I have always felt that the best way to value a business is to think of what a private acquirer would pay for such a business. P/E multiples are a start, but they are just that. There are many factors that impact the true value of a business. When you are a rapidly growing business, you have to spend money to grow. This benefits your future earnings at the expense of current earnings. The stock market often has a hard time understanding this. Let’s look at advertising spend.
Companies spend money on advertising because they want someone to buy their product. This is money spent today that may have no value for a long time. It takes a lot of advertising to build a brand and convince someone to buy your product. Afterwards, there’s no guarantee that anyone will continue to buy your product—even if it is good. Advertising is a direct cost; the possible benefit is in the future. If a company spends heavily on advertising, it hurts current profits—sometimes it even produces losses. Advertising can effectively hide real value.
You have likely heard of the Breathe Right nasal strips that essentially pull your nostrils open and alleviate congestion if you have allergies or a cold. The product can even help to reduce snoring by improving airflow. Until you try the product, it seems unlikely to work. Once you do try it, you cannot imagine fighting a cold or allergies without them. This creates a lot of recurring demand for the product—the trick is convincing someone to use the product for the first time. Enter advertising.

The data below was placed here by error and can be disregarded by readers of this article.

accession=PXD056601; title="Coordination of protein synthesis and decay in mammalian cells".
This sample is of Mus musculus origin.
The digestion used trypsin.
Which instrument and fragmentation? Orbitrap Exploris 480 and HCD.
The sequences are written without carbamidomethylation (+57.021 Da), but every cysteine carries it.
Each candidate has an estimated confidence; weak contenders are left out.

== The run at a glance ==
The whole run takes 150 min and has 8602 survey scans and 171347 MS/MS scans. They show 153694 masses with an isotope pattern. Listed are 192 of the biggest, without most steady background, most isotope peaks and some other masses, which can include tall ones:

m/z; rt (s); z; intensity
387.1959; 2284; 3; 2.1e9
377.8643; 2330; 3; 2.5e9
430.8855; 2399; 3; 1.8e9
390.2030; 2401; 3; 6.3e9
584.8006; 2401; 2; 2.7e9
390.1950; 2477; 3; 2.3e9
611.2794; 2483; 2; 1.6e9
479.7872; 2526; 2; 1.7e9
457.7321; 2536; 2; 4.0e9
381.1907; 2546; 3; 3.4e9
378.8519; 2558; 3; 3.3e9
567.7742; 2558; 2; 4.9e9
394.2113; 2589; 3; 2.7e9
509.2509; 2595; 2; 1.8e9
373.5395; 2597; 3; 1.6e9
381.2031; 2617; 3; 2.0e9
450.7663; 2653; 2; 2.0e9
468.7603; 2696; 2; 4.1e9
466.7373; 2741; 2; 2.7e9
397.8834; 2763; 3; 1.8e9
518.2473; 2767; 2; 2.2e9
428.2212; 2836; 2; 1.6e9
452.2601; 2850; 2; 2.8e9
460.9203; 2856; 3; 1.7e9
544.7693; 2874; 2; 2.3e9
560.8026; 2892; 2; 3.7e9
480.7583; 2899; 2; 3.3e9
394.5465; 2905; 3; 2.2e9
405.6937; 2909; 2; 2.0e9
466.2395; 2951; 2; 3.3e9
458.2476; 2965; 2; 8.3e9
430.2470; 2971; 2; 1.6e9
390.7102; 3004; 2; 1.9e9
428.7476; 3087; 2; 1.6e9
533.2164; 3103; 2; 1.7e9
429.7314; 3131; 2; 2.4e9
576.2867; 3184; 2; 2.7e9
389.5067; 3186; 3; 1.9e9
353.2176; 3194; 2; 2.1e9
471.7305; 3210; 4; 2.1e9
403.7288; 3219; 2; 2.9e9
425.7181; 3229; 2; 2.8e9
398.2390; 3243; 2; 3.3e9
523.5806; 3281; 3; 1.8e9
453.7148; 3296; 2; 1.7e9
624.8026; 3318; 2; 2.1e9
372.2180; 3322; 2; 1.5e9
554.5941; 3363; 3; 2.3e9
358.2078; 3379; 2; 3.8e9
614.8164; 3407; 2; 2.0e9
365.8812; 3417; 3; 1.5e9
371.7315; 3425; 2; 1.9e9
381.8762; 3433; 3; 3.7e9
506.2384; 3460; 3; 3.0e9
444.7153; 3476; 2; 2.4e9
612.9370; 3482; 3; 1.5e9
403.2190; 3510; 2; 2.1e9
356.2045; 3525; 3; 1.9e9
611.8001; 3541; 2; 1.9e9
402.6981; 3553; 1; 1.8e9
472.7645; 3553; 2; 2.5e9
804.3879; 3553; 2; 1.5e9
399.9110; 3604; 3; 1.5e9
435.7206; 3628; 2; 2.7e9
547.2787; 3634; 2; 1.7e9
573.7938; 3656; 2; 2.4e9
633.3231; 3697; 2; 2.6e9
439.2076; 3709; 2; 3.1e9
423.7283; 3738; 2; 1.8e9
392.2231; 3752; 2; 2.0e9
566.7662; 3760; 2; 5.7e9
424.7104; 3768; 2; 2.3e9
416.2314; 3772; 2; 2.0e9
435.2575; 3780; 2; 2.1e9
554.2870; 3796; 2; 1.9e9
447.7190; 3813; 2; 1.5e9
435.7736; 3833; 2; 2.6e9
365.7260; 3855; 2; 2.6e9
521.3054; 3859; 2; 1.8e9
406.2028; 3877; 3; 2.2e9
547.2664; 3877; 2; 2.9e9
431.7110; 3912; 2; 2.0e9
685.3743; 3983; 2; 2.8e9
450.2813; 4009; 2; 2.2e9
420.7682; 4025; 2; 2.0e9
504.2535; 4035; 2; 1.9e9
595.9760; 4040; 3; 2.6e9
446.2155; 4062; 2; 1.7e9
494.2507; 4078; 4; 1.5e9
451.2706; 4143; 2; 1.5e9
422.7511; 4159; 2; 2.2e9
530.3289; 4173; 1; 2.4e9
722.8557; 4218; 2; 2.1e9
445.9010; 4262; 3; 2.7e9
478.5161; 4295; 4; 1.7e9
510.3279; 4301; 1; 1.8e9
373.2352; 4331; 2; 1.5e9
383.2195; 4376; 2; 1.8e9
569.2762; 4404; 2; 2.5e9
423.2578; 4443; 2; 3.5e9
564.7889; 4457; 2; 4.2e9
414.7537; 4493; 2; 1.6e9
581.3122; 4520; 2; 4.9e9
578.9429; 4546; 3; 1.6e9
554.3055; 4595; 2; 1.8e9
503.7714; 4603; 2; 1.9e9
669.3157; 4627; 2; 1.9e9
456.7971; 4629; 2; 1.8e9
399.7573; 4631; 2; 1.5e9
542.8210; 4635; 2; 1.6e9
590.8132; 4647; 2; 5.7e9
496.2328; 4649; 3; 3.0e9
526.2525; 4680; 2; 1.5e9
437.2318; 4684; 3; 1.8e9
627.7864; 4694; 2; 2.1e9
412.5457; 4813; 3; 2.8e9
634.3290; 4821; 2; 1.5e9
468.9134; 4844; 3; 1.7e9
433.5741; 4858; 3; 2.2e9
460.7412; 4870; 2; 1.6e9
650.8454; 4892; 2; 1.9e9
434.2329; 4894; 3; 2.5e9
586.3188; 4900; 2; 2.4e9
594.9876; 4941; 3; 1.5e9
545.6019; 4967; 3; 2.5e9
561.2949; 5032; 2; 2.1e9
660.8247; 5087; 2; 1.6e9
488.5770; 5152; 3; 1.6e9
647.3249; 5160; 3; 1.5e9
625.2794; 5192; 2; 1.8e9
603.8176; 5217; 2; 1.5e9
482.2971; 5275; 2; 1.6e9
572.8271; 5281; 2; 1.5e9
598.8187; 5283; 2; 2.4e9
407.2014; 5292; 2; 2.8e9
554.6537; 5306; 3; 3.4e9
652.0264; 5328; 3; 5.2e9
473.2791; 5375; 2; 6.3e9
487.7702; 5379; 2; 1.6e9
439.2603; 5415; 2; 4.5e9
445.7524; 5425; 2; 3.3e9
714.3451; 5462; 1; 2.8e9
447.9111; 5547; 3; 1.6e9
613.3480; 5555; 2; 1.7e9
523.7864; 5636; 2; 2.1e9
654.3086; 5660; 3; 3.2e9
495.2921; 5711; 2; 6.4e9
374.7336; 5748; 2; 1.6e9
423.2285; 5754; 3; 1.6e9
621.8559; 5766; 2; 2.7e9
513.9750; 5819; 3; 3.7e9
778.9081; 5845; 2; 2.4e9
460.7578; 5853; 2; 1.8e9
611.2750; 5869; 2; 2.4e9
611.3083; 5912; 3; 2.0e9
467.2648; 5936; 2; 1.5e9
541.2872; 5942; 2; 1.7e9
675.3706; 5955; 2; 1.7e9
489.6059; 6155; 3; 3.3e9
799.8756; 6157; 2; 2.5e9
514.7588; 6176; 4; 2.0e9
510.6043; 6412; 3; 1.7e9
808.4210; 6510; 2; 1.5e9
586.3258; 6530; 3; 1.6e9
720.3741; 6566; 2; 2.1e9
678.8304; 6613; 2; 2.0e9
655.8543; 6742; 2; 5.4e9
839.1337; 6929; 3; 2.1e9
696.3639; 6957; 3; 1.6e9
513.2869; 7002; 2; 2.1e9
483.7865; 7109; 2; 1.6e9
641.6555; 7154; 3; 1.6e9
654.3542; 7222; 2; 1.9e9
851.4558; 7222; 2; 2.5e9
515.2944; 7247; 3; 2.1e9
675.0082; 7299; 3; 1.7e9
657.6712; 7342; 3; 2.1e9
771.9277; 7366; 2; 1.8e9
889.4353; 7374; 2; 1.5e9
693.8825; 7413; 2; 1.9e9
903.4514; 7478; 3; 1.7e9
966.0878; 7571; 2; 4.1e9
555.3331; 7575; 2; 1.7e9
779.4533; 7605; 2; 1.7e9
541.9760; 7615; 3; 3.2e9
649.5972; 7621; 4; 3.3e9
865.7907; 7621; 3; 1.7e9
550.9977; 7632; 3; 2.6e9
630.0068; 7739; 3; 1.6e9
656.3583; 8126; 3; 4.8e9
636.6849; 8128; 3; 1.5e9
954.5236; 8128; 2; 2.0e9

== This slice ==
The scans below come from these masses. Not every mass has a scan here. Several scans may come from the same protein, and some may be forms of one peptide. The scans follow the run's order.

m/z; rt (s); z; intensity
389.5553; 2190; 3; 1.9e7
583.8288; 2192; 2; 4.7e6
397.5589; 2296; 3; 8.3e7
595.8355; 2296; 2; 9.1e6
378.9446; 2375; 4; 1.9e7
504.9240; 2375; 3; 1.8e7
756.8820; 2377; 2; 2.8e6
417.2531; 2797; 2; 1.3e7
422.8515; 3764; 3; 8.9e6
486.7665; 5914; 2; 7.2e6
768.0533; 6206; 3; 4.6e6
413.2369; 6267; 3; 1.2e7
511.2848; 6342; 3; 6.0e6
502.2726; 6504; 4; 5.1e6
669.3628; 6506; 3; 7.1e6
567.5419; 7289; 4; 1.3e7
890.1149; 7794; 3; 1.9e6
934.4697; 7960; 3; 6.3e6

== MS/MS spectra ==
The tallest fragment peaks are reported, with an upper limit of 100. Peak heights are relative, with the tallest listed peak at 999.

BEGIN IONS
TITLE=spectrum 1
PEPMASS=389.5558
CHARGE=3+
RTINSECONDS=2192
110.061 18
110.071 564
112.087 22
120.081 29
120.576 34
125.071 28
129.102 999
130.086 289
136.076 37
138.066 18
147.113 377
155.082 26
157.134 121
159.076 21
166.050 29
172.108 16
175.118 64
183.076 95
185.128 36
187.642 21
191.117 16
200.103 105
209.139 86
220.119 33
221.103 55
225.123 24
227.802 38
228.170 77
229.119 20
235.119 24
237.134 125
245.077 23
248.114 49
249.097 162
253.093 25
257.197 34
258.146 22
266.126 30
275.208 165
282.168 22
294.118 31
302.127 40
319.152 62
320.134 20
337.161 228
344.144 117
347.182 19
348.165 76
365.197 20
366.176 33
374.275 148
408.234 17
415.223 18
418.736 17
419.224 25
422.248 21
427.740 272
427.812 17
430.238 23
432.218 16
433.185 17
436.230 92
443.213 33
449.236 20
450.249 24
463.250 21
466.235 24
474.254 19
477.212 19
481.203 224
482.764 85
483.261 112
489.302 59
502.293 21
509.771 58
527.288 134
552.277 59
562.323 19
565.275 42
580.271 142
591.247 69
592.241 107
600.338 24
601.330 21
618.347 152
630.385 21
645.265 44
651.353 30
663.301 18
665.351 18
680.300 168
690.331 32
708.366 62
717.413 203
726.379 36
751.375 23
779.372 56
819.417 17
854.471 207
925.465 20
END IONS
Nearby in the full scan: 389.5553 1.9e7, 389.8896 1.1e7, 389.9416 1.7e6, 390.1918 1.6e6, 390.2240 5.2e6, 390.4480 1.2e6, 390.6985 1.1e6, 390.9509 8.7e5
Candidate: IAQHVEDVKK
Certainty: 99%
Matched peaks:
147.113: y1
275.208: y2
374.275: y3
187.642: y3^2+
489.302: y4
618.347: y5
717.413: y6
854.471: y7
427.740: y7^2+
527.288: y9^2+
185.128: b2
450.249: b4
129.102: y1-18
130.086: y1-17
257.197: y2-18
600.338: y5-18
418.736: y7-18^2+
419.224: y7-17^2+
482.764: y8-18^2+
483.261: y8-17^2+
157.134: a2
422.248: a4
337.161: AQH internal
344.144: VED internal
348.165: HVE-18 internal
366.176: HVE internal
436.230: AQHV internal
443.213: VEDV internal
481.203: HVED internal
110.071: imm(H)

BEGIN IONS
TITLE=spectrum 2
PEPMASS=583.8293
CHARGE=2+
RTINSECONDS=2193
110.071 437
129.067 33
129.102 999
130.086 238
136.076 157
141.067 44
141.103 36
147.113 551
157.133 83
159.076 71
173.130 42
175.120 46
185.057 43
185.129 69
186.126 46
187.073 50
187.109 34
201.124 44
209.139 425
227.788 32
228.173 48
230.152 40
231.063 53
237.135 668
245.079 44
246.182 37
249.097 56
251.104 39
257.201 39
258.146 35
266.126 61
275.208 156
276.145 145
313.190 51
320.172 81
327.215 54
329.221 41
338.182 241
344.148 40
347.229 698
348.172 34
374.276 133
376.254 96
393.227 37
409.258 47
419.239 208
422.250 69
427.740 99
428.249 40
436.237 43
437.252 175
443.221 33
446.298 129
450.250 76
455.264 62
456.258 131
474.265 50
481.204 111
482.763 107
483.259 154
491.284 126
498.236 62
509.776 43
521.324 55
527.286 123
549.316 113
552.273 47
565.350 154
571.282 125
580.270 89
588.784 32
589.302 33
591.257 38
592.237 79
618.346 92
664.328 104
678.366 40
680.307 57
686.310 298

|Advertising As a Percent Of Revenue||64.1%||44.9%||39.1%||38.1%||31.7%||31%|
This is six years of results from CNS Inc., maker of Breathe Right. Notice how revenues doubled over this period? It is advertising that is driving this growth in revenue. If you can convince someone to try the product, they will probably use it again. Advertising spend fluctuates a bit, but it is relatively constant in dollar terms. This proves that a lot of demand is recurring. Otherwise, you would need to increase advertising to increase revenues. The key to profitability is that as revenues doubled, advertising spend dropped from 64.1% of revenues in 2000 to 31% of revenues in 2005. The difference is a swing in operating income of $43.4 million (-$17.8 million in 2000 to $25.6 million in 2005).